Chapters 9 and 10 Summary and Analysis
At the customary Sunday evening gathering at Mrs. Almond's, Morris arrives and devotes his time to Catherine. Dr. Sloper, seeing the two together, pities his daughter. Although she knows her father's disapproval of the courtship, she still insists on seeing Morris. Yet she cannot be as openly defiant as she might assume to be. She is not an adequate rebel, and it is that which Dr. Sloper pities. Considering how unattractive she herself is, he acknowledges that she must enjoy the attentions of an attractive young man. He also knows that she will defend him against Morris’s objections. He decides to give Morris another chance. The two men discuss Morris’s employment prospects, yet the subtext is the likelihood of Morris’s courtship of Catherine succeeding. Dr. Sloper says that Morris should not despair if he does succeed, but he must choose his line with discretion. He asks if there is the possibility of Morris leaving New York if the right job came along. Morris replies that he is bound to remain in New York due to his family duties. With this, Dr. Sloper resolves to visit Morris’s sister, Mrs. Montgomery, to delve deeper into this suitor of his daughter. Meanwhile, Morris returns to Catherine, stating that he can no longer come to her house, that her father has insulted him concerning his poverty. He tells Catherine that he has something to ask her and that they must meet in Washington Square. Catherine insists that he come to her house. Morris agrees, since this defiance of her father is exactly what he wanted.
When Morris comes to the house the next day, he professes his love to Catherine and kisses her. Catherine accepts his kisses, having wanted them but not expecting them. She tells Morris that they must approach Dr. Sloper. She will talk to him that evening, and Morris will speak to him the next day. Morris prepares her for her father’s objections, stating that he will most likely tell her that Morris wants her only for her money, that he is proposing to her for purely mercenary purposes. Catherine states that she will simply tell him that it is not true. When Catherine says that she is glad that they will be rich, Morris replies that it will be the source of their difficulty.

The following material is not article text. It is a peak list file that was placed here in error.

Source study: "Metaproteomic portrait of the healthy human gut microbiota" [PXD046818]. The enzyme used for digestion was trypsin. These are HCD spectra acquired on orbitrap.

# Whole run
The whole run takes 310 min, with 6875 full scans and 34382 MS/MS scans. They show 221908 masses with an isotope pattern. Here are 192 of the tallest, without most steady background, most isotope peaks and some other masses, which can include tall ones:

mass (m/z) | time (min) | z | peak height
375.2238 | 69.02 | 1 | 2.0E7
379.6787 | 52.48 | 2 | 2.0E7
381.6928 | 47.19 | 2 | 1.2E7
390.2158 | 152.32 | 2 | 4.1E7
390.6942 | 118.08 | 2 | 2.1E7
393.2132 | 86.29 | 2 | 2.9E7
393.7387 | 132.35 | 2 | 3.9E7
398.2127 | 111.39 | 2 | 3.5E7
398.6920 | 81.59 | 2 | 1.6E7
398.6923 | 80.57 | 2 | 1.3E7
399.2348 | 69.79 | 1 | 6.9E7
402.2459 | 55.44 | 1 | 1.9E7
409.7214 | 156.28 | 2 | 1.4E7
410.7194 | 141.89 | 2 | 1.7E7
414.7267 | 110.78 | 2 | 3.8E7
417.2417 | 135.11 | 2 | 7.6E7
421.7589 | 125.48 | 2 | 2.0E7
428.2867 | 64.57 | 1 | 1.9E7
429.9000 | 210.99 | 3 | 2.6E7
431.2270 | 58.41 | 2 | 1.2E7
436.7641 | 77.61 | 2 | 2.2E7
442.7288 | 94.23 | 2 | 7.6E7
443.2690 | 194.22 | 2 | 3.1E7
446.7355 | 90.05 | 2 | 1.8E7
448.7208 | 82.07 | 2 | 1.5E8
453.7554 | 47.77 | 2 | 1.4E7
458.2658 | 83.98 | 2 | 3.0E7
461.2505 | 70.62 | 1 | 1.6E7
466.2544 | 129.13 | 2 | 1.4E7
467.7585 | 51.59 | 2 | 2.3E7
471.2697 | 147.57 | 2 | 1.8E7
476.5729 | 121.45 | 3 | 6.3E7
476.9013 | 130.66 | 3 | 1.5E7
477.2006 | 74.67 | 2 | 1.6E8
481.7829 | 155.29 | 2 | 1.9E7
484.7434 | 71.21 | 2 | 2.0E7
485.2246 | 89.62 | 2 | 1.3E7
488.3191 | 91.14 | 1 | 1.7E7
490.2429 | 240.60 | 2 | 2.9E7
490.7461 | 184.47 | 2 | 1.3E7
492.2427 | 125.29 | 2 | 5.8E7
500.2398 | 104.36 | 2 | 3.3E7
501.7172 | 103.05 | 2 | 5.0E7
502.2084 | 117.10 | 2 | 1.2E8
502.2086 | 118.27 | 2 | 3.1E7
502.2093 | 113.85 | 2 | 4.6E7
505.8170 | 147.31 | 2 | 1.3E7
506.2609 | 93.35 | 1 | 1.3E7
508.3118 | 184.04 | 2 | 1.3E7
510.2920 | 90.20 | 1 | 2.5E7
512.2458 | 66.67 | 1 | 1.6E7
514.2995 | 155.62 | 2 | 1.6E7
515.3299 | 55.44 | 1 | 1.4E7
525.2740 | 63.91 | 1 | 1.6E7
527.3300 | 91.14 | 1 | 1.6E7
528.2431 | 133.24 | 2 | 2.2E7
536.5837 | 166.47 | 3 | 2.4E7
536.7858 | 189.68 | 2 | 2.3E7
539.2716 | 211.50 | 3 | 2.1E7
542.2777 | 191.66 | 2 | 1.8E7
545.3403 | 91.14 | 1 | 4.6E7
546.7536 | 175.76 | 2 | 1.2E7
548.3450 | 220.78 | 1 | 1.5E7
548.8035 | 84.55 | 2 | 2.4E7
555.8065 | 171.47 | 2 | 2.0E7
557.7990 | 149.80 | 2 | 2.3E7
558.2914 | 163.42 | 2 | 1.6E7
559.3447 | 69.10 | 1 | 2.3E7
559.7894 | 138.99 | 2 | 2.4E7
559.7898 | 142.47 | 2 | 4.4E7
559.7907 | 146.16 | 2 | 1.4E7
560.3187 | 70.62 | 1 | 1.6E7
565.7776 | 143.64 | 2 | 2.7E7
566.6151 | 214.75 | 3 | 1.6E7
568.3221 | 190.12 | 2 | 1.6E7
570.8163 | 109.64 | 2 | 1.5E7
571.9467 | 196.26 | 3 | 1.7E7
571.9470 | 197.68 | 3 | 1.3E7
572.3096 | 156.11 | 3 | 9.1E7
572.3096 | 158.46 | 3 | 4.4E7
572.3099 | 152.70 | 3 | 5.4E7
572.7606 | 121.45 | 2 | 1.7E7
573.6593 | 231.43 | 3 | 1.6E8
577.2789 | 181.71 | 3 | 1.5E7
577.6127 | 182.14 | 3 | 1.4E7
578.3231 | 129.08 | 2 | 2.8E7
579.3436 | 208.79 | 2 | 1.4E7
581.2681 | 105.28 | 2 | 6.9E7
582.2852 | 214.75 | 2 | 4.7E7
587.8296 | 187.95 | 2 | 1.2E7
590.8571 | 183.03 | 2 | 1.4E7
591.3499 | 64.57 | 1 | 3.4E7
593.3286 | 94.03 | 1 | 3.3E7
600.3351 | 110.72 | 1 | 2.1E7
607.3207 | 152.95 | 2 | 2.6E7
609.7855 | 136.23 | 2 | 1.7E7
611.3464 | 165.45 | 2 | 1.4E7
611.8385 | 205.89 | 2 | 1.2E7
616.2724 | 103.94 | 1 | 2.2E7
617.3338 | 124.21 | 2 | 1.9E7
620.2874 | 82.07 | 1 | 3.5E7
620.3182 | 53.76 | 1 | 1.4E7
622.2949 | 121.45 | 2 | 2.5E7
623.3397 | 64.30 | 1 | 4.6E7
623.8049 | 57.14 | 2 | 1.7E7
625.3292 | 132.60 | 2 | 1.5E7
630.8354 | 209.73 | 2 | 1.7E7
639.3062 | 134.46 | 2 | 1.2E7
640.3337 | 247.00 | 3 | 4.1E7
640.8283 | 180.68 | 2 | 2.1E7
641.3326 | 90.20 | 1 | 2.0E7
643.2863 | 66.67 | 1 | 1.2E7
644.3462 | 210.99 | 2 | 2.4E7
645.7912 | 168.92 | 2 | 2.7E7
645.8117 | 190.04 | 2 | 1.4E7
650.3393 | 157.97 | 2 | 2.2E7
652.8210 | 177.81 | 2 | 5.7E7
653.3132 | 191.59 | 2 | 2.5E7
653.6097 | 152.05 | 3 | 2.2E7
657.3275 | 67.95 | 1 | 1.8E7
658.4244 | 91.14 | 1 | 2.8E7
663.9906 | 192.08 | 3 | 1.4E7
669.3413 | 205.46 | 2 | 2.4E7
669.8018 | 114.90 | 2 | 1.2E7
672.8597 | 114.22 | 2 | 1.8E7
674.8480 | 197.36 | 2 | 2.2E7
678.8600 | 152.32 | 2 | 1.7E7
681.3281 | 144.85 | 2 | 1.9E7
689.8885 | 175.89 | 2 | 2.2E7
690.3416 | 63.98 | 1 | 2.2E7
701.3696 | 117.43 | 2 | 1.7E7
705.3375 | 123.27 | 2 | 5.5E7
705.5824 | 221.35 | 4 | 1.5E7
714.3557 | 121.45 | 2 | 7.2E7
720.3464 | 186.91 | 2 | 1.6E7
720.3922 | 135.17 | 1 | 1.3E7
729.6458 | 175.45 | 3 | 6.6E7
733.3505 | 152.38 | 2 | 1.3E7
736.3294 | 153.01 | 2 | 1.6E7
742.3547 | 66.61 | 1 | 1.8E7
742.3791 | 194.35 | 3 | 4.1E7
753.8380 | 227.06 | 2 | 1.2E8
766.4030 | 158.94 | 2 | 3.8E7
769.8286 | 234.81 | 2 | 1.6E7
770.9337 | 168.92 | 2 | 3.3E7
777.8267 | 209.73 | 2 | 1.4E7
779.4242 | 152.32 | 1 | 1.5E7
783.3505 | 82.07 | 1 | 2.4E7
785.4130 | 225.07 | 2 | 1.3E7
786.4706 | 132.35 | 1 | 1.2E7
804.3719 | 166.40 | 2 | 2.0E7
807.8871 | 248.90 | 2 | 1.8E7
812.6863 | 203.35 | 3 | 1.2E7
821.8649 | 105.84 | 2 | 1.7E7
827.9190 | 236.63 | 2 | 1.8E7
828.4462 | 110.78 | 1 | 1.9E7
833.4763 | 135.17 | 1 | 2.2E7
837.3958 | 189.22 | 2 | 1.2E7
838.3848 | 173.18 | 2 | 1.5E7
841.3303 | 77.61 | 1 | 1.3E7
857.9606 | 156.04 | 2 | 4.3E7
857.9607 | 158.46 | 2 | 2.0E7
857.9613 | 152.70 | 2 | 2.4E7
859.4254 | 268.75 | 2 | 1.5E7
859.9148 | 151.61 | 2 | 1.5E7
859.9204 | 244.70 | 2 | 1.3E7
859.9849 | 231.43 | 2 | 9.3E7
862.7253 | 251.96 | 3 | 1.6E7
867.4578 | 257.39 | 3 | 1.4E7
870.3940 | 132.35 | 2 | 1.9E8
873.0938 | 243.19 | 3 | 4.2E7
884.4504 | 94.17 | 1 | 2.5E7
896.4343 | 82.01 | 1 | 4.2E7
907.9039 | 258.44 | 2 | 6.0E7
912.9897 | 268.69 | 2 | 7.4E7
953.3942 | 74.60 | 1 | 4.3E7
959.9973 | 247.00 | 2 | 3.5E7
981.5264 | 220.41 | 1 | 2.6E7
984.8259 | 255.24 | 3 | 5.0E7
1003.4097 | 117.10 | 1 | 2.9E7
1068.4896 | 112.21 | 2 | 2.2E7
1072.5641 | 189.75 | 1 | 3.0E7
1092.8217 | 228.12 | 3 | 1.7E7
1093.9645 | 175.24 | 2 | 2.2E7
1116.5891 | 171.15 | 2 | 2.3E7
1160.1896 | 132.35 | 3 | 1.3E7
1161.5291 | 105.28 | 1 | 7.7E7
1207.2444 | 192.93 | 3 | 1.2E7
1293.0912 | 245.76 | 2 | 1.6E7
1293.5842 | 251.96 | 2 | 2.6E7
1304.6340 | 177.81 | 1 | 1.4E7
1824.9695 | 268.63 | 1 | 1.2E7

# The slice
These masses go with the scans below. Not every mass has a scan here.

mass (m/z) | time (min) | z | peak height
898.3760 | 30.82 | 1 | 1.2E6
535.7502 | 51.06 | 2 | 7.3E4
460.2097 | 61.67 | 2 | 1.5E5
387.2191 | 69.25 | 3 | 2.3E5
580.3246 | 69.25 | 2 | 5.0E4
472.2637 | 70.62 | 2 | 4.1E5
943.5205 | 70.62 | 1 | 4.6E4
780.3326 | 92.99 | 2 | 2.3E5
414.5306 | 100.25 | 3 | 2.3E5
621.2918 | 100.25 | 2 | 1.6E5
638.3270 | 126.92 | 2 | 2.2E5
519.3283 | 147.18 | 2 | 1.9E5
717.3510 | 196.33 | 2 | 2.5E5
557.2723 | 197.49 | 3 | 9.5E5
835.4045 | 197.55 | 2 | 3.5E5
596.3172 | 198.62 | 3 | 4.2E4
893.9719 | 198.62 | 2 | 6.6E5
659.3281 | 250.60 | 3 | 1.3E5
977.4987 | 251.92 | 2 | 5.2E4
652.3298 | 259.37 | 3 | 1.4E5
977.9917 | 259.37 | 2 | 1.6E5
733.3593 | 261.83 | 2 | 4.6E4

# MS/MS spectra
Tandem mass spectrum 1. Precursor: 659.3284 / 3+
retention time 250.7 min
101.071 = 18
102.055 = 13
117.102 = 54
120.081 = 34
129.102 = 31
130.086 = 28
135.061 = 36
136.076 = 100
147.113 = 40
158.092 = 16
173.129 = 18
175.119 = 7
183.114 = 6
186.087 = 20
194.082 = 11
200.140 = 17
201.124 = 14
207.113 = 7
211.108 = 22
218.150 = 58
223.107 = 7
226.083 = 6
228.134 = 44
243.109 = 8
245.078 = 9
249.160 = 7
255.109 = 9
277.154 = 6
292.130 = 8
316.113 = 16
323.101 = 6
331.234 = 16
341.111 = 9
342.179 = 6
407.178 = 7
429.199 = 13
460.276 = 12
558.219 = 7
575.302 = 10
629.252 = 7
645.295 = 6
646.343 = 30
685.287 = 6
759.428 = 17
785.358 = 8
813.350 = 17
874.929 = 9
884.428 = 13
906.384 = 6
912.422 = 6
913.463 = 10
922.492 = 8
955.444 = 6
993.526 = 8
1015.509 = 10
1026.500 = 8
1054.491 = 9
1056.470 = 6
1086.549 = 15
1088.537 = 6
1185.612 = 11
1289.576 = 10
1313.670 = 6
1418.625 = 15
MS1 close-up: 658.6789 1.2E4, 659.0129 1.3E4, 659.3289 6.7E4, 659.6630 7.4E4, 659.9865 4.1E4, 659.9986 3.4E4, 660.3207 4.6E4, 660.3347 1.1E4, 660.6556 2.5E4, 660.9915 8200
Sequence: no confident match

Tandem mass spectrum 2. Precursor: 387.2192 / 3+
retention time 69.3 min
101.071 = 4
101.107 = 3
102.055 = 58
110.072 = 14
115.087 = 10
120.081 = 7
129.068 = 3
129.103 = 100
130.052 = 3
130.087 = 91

When Morris leaves, Catherine asks him again if he truly loves her. He simply asks her how she can doubt it. He also asks her to promise him that, should her father forbid their marriage, that she will choose him over her father. She is over twenty-one, so she is old enough to make her own choices legally. Catherine murmurs his name, which Morris takes as assurance.
Dr. Sloper continues to demonstrate that he has no thought for Catherine’s feelings. At the Sunday family gathering, he is able to look at her objectively and feel pity that she is not able to effectively defy him. He observes her pitiful attempts to go against his disapproval of Morris and marvels that she continues to speak to him. He knows that Catherine will defend him from Morris’s “abuses,” regardless of her own feelings for Morris. He knows he has Catherine effectively hooked and under his control. She may play the part of rebel, but she will not be able to pull it off.
In deciding to give Morris another chance, it is not out of compassion. Rather, it is out of a desire to see his evaluation of the man validated. He knows Morris is a cad and a mercenary. He plays with Morris like a fish on a line.
The conversation concerning Morris’s job search has two meanings, and both...
(The entire section is 934 words.)